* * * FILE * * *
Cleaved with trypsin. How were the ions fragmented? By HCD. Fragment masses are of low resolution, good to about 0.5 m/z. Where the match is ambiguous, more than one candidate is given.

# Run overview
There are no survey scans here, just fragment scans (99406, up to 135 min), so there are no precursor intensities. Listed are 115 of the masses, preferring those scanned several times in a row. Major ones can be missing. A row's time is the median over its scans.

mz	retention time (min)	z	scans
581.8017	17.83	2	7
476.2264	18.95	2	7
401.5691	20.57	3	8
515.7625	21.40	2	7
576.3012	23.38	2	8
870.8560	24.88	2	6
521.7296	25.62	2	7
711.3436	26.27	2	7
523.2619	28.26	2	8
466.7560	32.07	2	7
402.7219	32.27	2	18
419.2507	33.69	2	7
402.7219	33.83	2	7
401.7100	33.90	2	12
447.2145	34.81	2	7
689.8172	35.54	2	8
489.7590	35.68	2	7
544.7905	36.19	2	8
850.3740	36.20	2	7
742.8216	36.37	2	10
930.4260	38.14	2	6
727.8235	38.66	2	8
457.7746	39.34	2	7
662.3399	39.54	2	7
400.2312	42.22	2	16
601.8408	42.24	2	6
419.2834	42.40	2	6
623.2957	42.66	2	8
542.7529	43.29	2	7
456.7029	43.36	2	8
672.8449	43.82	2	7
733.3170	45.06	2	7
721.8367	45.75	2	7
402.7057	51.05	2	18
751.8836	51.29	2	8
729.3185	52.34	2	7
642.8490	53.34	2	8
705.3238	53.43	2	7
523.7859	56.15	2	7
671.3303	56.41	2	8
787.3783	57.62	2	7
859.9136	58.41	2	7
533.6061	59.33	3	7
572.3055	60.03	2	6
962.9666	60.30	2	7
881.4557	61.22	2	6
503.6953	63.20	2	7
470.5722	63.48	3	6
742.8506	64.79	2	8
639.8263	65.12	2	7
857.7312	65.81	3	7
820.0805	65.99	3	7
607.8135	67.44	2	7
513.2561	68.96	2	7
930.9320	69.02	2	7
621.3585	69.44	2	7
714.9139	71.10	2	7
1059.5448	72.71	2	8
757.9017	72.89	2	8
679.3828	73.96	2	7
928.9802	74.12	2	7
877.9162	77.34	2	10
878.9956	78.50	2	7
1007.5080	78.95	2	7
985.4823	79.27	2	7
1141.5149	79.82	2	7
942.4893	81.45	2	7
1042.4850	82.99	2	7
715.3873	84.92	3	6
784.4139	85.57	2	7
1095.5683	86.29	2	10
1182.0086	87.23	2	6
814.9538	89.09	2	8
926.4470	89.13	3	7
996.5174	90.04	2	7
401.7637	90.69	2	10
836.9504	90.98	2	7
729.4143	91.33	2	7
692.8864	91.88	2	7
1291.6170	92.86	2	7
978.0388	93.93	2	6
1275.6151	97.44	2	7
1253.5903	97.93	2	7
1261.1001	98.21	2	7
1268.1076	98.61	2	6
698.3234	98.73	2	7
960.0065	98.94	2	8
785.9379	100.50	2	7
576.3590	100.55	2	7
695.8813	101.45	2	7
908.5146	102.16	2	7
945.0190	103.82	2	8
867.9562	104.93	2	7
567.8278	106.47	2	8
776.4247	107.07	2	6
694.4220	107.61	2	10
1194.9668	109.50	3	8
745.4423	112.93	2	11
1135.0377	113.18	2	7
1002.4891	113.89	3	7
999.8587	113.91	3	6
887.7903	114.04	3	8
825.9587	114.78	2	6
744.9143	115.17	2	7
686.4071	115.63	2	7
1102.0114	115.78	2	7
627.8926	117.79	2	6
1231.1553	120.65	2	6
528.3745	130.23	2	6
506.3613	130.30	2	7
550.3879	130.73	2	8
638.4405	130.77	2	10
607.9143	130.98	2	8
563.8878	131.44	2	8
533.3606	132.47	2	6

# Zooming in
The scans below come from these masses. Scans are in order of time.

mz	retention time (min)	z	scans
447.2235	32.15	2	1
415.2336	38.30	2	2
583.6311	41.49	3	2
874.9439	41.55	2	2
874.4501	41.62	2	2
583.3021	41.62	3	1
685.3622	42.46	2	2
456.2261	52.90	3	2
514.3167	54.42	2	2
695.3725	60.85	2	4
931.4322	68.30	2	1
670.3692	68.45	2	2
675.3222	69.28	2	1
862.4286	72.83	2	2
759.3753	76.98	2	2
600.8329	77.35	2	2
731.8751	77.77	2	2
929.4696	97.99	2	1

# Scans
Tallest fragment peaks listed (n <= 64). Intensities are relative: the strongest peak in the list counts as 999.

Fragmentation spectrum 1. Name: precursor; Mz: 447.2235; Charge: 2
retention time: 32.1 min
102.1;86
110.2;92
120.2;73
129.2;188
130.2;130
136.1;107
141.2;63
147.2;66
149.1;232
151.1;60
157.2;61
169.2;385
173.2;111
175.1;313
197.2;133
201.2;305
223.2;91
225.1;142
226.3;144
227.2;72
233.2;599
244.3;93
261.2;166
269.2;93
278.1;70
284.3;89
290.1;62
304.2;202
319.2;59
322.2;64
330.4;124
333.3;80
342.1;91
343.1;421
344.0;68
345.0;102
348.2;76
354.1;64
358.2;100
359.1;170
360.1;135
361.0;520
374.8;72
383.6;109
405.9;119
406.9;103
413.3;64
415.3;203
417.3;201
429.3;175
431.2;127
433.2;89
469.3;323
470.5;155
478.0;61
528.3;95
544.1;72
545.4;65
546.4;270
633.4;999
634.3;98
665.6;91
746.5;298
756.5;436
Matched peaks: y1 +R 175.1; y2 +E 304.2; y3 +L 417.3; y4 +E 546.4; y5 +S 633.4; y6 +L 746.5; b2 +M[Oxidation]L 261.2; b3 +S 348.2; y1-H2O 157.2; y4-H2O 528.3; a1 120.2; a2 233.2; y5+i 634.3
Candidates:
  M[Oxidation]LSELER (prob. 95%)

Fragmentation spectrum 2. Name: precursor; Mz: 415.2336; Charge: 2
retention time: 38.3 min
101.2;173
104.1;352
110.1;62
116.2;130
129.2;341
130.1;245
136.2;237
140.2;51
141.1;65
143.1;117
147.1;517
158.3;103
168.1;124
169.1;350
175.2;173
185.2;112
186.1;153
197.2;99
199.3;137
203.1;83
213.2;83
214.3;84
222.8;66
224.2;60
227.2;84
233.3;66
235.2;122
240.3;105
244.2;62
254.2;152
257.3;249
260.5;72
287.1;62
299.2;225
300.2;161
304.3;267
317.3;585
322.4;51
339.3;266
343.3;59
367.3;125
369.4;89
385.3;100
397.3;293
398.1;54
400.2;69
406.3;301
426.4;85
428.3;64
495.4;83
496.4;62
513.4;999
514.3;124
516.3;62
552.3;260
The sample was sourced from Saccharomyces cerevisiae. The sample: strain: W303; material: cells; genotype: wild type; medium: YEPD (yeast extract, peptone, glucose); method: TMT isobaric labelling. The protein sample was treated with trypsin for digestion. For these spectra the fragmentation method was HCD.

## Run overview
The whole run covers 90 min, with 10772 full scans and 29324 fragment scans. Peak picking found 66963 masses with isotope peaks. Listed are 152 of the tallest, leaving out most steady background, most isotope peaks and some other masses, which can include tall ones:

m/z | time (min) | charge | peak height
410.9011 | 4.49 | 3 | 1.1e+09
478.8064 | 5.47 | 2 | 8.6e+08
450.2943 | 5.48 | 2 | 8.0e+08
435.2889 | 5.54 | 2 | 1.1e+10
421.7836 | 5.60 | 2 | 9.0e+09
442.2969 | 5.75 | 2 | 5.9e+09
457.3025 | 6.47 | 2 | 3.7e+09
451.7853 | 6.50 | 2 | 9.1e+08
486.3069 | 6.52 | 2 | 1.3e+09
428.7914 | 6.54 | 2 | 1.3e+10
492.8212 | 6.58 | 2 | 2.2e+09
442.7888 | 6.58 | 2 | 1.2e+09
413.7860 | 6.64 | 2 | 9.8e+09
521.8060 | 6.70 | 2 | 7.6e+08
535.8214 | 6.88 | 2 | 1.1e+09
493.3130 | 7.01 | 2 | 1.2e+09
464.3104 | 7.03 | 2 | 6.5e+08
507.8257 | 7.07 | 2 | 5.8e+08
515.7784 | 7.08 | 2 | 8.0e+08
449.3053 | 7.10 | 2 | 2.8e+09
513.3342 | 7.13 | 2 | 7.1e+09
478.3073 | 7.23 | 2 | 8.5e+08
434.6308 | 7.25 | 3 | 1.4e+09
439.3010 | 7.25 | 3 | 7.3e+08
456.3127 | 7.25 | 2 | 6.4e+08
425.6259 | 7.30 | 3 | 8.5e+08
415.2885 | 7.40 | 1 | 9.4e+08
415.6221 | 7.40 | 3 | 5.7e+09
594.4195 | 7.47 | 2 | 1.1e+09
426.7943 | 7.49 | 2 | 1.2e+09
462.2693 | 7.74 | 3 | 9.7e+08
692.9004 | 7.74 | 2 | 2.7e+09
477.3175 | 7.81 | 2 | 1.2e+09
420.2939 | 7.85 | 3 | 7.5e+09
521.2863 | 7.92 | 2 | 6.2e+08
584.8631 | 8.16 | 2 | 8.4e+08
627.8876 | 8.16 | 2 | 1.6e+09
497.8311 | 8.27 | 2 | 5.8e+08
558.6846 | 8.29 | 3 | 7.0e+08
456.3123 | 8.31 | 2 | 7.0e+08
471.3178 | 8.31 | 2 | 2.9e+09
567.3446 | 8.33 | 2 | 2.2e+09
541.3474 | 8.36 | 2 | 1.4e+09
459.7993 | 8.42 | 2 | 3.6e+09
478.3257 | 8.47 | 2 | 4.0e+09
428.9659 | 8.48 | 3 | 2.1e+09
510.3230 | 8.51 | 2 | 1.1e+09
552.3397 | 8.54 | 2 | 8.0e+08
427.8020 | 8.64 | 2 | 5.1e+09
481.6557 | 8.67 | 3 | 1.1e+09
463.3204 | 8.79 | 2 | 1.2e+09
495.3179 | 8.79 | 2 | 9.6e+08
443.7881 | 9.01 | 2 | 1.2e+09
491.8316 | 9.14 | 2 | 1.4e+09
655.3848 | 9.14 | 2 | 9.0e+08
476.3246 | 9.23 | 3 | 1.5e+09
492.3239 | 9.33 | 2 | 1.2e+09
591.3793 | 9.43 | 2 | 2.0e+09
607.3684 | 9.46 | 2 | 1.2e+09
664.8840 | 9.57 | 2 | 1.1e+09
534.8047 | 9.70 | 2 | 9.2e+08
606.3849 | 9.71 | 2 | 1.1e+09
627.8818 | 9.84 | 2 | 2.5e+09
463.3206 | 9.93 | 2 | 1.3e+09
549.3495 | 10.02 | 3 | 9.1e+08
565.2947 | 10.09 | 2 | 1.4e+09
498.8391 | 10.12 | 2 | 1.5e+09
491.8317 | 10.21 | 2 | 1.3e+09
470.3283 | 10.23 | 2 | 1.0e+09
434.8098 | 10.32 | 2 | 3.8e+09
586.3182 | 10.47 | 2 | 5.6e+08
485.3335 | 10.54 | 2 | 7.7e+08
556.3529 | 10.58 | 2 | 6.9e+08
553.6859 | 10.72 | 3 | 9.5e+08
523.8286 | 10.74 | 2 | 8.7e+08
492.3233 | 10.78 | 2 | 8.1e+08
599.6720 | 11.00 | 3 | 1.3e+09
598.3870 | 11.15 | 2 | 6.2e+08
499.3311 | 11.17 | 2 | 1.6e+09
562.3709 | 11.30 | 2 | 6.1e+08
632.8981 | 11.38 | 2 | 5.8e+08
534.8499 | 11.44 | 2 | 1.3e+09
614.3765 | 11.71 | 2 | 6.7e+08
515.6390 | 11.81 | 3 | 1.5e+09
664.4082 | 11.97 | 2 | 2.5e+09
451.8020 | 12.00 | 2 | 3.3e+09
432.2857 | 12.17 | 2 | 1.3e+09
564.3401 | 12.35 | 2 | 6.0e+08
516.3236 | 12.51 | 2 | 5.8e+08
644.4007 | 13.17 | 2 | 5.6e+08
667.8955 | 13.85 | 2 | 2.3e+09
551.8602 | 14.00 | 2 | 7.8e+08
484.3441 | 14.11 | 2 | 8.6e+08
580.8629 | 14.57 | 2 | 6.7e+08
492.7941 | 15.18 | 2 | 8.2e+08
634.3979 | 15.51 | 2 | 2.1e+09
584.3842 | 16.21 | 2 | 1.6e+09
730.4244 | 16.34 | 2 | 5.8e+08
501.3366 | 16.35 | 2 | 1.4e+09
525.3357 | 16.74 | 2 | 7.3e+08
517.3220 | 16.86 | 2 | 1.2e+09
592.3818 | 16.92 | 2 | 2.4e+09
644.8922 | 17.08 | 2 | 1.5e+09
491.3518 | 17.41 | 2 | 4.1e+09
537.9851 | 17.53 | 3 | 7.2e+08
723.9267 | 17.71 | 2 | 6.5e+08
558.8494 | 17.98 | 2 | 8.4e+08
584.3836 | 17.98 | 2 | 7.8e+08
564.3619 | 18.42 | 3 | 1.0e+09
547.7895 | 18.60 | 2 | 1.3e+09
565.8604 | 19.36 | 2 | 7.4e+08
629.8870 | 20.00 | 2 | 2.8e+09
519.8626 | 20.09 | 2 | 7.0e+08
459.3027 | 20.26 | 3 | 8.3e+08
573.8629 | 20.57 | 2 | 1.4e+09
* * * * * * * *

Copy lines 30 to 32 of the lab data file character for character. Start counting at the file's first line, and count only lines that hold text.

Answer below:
601.8408	42.24	2	6
419.2834	42.40	2	6
623.2957	42.66	2	8